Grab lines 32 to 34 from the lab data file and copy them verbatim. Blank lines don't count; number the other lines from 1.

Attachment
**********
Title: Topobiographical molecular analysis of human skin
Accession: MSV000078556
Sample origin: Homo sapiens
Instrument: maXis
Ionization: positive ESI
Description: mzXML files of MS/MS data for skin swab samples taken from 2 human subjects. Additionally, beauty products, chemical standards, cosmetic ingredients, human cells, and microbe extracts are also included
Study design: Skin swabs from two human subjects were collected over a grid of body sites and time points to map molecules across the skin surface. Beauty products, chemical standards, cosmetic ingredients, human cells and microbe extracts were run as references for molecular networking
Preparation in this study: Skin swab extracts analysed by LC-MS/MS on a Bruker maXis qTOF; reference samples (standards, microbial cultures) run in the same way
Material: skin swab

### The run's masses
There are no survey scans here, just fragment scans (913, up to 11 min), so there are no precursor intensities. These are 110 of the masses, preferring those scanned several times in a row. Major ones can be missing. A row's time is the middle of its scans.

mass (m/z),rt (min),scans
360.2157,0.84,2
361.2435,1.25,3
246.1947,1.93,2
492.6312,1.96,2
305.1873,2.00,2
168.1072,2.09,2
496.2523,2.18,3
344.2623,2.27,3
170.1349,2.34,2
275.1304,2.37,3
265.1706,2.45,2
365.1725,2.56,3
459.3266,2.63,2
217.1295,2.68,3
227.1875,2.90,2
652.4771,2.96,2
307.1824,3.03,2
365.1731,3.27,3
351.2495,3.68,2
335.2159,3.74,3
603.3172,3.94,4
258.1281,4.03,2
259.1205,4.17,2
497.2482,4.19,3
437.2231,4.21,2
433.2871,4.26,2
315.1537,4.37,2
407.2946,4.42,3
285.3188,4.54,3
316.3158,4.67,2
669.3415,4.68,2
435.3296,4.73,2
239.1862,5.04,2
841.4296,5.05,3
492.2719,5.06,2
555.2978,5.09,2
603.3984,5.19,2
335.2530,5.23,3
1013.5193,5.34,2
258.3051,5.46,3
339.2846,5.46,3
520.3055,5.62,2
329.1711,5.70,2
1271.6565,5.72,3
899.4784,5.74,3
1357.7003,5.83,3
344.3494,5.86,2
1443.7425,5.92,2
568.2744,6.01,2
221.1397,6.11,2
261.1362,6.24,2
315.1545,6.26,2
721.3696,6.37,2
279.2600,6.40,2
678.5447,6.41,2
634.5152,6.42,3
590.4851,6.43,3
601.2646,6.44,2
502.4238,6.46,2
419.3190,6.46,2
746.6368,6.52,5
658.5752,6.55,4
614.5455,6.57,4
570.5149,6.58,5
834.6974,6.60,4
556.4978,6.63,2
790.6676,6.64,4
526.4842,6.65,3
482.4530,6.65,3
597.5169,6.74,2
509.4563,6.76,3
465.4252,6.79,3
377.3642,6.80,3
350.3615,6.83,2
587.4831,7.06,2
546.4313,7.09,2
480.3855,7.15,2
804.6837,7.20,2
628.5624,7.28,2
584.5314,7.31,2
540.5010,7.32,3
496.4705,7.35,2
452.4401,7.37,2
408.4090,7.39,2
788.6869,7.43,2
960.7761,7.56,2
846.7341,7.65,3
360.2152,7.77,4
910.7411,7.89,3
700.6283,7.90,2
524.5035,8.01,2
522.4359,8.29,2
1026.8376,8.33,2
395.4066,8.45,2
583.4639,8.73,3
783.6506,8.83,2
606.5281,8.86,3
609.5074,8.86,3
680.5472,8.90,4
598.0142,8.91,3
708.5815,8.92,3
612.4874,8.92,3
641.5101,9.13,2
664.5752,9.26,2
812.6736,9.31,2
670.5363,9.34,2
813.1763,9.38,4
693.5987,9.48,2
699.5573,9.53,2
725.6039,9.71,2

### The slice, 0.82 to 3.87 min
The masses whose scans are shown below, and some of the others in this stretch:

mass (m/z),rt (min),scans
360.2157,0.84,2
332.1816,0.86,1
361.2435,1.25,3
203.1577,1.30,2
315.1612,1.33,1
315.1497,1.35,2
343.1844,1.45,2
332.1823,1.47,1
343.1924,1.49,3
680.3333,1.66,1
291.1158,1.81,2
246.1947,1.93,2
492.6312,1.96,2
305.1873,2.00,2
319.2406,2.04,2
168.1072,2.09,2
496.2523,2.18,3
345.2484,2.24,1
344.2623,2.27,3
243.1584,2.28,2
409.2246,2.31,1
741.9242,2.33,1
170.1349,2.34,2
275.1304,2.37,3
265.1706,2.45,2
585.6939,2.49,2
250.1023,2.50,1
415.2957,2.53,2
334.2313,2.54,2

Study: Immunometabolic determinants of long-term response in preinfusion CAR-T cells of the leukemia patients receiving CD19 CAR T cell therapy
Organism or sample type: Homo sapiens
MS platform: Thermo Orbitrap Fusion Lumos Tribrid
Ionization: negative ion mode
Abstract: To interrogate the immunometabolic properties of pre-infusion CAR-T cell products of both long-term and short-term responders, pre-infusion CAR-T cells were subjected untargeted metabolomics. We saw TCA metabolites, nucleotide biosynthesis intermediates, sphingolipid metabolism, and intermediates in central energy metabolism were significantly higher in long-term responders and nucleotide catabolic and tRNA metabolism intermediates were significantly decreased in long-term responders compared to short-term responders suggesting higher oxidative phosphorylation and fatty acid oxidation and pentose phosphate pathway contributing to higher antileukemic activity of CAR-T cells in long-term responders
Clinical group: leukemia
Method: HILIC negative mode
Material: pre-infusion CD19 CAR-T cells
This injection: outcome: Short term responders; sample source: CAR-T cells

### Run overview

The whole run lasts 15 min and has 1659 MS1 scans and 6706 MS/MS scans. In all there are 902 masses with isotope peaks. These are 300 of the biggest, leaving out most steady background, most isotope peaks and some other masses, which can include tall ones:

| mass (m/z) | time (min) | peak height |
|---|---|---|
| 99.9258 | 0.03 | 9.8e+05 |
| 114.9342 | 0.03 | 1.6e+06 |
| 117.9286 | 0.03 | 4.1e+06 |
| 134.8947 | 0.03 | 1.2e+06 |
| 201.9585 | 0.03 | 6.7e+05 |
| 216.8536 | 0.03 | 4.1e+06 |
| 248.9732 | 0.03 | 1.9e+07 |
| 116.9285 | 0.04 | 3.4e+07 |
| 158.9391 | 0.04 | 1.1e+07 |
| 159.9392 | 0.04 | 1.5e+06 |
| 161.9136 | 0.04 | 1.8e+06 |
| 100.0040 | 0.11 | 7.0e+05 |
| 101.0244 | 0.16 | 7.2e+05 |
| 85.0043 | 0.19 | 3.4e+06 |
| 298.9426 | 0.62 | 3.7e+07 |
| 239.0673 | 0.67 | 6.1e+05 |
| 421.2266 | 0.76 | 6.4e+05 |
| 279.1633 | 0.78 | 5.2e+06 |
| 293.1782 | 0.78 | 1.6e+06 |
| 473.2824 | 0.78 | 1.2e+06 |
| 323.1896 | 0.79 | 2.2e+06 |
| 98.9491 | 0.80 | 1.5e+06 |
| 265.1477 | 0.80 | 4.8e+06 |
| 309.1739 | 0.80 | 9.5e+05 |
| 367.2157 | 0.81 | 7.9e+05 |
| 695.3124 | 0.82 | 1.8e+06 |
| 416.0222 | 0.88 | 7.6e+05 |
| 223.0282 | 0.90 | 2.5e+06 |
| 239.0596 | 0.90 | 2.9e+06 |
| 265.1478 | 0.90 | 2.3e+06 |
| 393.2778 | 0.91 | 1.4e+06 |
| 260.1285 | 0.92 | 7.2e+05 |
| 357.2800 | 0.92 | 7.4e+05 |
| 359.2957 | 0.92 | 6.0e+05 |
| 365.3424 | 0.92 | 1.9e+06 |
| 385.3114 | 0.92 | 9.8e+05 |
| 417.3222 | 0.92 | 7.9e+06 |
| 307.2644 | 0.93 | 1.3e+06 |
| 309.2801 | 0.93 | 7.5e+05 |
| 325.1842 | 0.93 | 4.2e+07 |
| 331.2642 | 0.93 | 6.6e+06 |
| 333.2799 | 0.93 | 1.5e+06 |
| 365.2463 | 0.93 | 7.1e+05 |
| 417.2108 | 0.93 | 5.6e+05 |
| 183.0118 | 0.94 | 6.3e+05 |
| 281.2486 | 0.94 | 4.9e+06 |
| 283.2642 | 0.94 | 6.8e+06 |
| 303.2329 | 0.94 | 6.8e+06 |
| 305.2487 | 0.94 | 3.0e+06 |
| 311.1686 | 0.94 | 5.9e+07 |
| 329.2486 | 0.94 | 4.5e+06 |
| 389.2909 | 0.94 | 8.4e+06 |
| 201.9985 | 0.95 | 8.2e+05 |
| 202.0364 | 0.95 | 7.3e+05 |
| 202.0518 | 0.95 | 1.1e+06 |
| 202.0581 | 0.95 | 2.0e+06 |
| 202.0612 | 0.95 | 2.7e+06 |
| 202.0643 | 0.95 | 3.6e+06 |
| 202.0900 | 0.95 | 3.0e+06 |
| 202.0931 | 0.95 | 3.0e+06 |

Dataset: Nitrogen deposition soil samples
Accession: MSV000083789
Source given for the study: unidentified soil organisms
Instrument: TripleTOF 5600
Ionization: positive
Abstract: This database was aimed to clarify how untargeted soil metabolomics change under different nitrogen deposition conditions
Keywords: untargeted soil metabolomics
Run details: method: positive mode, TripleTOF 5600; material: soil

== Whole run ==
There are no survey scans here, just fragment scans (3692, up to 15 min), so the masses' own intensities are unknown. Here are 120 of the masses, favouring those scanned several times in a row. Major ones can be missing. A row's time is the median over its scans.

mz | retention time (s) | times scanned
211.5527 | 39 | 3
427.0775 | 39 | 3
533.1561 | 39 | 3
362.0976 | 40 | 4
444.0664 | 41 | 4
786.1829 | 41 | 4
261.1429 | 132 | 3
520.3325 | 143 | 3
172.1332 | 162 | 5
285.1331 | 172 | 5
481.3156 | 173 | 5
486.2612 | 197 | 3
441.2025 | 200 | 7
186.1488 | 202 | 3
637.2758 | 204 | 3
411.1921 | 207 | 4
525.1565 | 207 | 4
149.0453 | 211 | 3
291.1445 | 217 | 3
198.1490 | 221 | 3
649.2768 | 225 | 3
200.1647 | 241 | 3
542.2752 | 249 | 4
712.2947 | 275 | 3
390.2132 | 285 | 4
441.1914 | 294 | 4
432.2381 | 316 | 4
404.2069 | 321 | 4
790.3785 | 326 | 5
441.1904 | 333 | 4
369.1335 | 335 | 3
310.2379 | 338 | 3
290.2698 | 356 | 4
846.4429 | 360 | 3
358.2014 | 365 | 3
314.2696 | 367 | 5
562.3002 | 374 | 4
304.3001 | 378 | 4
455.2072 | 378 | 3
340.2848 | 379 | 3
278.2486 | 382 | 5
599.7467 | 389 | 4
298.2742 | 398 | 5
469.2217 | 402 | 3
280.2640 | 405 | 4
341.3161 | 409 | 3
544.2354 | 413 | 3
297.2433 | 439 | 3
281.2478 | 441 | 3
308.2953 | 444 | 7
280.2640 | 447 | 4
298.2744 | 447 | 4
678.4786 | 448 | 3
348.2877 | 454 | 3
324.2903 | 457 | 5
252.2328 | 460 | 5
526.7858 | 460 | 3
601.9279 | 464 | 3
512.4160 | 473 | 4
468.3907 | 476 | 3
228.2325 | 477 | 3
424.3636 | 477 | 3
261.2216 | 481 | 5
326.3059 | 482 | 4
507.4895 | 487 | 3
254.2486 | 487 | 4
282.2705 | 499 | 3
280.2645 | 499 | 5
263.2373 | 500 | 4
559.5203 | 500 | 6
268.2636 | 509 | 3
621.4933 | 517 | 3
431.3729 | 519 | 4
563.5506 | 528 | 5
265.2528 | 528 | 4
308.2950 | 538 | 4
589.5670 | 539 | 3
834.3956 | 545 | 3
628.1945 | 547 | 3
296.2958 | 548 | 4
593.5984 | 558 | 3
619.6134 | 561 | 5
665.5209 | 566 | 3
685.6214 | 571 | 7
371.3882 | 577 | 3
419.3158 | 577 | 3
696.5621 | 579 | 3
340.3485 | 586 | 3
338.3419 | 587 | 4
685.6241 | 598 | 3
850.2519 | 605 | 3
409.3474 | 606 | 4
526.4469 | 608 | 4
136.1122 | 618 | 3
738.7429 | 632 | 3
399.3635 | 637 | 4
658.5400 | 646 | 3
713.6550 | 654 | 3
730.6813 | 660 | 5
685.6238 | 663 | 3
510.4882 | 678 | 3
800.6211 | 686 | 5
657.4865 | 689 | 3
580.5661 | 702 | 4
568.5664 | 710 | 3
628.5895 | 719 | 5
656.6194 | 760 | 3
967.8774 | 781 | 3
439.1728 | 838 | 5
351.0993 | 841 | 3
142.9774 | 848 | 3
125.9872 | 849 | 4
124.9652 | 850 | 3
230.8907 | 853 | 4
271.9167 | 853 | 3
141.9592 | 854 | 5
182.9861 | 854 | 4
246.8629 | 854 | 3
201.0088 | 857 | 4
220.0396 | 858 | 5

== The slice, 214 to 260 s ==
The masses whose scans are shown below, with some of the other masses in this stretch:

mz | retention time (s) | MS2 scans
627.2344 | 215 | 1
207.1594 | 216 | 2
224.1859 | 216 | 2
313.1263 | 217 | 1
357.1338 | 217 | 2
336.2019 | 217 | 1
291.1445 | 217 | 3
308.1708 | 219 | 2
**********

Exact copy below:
335.2159,3.74,3
603.3172,3.94,4
258.1281,4.03,2